The White Knight launch aircraft carries the spaceship (followed by Bob Scherer's Starship chase aircraft).

Photo courtesy Scaled Composites, LLC

White Knight

As we learned from Matthew, SpaceShipOne can't make a journey to the stars alone. It requires the help of a carrier ship called the White Knight. One of the greatest expenses and dangers in space travel comes from launching spacecraft from the ground. Just the cost of the fuel needed for a ground launch is extraordinary. In order to streamline the process, SpaceShipOne launches from the belly of White Knight at an altitude of around 50,000 ft.

The White Knight, which made its debut in April 2003, is a high-altitude, twin turbojet research plane. Its primary job is to serve as an aerial platform to launch SpaceShipOne into space.

White Knight takes off like a plane from a normal airstrip, with SpaceShipOne attached to its belly. The two ships fly together under White Knight's power to a predetermined altitude. Then White Knight releases SpaceShipOne and drifts away. Once clear of White Knight, SpaceShipOne begins its journey to sub-orbital space.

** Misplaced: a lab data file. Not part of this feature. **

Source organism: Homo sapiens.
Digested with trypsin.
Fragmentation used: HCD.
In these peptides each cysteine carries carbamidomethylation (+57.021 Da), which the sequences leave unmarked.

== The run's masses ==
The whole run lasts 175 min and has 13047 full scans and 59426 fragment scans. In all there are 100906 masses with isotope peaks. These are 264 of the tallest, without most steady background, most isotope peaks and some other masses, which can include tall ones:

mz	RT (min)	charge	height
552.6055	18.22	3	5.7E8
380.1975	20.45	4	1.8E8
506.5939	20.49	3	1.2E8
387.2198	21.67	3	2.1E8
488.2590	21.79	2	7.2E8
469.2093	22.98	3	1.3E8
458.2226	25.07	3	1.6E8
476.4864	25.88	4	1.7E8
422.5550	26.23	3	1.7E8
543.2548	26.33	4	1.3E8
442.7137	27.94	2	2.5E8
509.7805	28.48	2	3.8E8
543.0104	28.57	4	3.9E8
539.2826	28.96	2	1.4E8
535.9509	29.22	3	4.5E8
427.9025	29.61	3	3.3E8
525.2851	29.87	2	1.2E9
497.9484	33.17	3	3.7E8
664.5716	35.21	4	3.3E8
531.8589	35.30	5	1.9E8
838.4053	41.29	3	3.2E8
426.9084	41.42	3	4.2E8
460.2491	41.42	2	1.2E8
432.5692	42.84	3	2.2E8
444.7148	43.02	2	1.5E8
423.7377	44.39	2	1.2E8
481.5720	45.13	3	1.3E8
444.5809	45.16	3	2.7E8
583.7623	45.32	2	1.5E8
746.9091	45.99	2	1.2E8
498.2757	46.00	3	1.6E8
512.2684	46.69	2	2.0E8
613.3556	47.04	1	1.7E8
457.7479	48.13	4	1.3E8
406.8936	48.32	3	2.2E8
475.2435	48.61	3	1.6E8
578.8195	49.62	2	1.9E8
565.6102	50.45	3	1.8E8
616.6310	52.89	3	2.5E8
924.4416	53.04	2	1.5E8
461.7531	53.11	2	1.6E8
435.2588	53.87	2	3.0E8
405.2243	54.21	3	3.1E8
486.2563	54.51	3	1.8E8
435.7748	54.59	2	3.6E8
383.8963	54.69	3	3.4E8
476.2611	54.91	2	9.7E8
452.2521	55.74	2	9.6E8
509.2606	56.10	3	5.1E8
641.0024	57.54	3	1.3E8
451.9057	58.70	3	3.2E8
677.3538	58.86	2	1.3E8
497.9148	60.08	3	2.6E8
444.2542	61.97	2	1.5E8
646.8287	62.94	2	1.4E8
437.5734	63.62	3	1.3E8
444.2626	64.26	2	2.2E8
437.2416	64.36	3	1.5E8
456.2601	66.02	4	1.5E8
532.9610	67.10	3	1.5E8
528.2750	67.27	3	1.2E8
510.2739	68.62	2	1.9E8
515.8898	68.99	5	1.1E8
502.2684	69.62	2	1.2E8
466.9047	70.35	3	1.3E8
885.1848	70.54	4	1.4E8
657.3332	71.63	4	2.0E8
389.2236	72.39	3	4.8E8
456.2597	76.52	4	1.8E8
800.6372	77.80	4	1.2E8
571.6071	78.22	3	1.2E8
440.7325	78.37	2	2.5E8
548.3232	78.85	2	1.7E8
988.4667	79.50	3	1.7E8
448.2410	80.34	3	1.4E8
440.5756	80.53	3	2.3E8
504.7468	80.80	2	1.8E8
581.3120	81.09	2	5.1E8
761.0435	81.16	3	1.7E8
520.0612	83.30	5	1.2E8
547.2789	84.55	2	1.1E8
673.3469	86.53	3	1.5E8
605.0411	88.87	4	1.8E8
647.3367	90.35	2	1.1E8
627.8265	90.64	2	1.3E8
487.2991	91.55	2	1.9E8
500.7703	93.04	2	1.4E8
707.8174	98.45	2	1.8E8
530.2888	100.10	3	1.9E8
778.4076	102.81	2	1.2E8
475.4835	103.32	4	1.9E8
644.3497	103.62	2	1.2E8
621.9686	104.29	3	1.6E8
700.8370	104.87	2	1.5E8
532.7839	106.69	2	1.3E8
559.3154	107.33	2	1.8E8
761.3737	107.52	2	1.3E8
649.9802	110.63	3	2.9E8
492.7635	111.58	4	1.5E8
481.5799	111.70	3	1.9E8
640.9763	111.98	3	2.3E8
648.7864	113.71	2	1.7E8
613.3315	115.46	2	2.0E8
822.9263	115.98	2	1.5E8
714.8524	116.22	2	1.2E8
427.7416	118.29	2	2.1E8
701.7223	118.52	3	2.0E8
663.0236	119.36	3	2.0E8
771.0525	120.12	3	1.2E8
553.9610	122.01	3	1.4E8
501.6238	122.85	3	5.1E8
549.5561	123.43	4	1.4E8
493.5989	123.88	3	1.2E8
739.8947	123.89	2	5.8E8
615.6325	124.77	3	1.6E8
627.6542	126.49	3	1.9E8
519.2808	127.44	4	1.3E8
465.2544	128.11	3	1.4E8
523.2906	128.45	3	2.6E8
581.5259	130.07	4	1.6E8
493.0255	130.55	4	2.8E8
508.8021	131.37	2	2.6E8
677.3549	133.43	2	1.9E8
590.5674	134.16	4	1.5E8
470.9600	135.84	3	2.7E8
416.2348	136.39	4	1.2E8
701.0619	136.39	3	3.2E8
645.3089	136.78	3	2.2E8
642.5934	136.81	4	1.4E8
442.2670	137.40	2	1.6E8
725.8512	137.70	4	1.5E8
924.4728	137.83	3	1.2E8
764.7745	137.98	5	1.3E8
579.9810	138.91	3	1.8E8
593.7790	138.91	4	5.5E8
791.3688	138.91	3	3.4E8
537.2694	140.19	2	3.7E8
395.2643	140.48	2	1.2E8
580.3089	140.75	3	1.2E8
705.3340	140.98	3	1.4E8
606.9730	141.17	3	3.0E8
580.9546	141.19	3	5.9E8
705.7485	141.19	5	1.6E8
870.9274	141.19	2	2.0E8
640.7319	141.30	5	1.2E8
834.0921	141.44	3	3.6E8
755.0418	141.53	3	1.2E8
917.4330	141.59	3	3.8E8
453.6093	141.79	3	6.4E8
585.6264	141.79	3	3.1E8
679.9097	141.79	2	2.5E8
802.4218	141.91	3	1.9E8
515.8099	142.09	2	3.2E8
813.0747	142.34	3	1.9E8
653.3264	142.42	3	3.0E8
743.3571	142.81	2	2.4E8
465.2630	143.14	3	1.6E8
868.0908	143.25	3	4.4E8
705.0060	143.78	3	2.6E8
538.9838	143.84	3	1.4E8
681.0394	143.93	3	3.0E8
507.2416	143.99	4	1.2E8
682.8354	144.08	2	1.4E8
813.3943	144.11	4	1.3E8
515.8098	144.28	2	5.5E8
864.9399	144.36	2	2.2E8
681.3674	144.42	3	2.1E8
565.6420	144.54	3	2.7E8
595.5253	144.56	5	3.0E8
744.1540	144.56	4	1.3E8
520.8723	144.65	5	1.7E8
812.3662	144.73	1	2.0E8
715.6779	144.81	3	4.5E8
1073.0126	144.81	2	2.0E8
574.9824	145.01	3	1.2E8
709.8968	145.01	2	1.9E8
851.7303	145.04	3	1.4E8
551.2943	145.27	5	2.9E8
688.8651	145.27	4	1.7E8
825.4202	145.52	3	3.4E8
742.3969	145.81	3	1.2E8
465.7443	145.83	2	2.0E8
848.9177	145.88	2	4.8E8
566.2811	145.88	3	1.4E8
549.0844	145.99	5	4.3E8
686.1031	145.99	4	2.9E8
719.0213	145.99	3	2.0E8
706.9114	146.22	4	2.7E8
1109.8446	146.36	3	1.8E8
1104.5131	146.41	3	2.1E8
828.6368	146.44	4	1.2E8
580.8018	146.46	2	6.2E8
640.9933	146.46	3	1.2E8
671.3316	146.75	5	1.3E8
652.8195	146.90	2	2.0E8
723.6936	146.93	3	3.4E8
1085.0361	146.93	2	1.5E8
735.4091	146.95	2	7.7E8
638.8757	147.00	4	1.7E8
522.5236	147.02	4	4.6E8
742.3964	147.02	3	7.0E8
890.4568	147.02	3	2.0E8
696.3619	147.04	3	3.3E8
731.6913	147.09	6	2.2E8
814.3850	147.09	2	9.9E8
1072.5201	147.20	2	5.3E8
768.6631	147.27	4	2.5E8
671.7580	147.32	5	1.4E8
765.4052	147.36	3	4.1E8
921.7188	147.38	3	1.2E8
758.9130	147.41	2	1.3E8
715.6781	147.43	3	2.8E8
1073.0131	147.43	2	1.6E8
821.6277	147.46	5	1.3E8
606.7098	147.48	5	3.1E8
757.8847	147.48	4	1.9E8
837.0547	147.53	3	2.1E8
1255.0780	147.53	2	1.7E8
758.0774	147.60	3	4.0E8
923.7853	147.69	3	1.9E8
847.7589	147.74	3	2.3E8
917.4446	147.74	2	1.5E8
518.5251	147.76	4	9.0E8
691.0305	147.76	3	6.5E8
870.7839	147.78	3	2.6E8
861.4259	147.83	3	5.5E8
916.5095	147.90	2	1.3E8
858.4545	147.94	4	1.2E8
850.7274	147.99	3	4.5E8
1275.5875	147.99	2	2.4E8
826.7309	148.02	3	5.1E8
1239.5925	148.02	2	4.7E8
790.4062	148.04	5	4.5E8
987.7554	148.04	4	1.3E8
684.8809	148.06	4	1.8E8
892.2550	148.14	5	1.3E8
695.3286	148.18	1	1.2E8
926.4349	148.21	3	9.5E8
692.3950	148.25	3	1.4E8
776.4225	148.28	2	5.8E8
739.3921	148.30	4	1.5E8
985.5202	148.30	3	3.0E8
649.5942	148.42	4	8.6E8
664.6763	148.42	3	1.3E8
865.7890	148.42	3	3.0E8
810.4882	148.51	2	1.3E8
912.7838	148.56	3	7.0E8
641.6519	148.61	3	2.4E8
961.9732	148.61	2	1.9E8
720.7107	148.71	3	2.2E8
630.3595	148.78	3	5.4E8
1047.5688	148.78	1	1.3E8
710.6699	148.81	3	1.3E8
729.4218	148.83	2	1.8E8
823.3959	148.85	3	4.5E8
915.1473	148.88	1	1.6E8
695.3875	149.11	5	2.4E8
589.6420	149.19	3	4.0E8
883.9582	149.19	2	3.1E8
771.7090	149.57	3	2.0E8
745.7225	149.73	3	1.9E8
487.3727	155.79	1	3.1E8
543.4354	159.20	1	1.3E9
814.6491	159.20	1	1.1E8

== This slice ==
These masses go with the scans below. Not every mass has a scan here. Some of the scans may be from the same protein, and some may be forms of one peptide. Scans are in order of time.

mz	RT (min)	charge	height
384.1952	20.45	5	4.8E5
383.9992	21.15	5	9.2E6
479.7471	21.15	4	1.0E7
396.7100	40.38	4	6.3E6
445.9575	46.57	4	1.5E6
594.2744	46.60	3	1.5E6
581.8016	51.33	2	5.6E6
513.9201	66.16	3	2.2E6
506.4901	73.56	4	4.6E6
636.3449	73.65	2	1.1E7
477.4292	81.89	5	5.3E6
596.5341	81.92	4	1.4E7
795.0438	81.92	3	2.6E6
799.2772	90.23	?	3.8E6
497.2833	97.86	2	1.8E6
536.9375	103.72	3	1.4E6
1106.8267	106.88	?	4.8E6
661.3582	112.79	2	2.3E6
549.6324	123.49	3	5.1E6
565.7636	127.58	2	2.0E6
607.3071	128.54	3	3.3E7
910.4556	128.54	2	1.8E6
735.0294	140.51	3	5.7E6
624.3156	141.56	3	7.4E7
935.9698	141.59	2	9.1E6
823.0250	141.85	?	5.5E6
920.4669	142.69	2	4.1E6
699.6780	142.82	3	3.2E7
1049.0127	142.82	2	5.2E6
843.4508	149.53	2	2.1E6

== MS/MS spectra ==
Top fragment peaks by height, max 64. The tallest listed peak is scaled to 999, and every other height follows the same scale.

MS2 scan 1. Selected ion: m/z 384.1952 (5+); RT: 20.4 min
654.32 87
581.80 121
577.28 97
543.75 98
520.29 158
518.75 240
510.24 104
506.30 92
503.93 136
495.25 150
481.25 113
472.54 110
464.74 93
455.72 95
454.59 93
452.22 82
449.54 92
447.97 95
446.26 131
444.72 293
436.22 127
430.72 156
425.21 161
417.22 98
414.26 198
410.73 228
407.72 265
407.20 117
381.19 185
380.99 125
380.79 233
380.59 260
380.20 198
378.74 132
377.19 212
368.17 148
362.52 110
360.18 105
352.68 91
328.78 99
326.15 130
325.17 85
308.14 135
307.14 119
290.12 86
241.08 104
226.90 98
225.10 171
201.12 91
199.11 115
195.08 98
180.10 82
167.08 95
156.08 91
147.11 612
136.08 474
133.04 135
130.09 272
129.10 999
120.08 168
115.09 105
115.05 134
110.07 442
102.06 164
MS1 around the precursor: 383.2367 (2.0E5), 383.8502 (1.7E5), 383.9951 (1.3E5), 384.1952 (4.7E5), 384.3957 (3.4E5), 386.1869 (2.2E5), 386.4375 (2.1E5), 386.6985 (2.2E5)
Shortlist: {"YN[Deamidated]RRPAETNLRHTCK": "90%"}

In the interest of efficiency, White Knight also serves a second, very important function. The White Knight is designed with the exact same cockpit, avionics, electronic control system, pneumatics, trim servos, data system, and electrical system as SpaceShipOne. That makes White Knight perfect for training pilots to fly SpaceShipOne.

To add additional realism to SpaceShipOne pilot training, the White Knight was designed with a high thrust-to-weight ratio and powerful speed brakes. These features help to simulate space flight maneuvers.

As an airplane, White Knight is a remarkable craft all on its own. According to Scaled Composites, White Knight's unique design also makes it well suited for "reconnaissance, surveillance, atmospheric research, data relay, telecommunications, imaging and booster launch for micro-satellites."

In the next section, we'll take a look at the SpaceShipOne craft.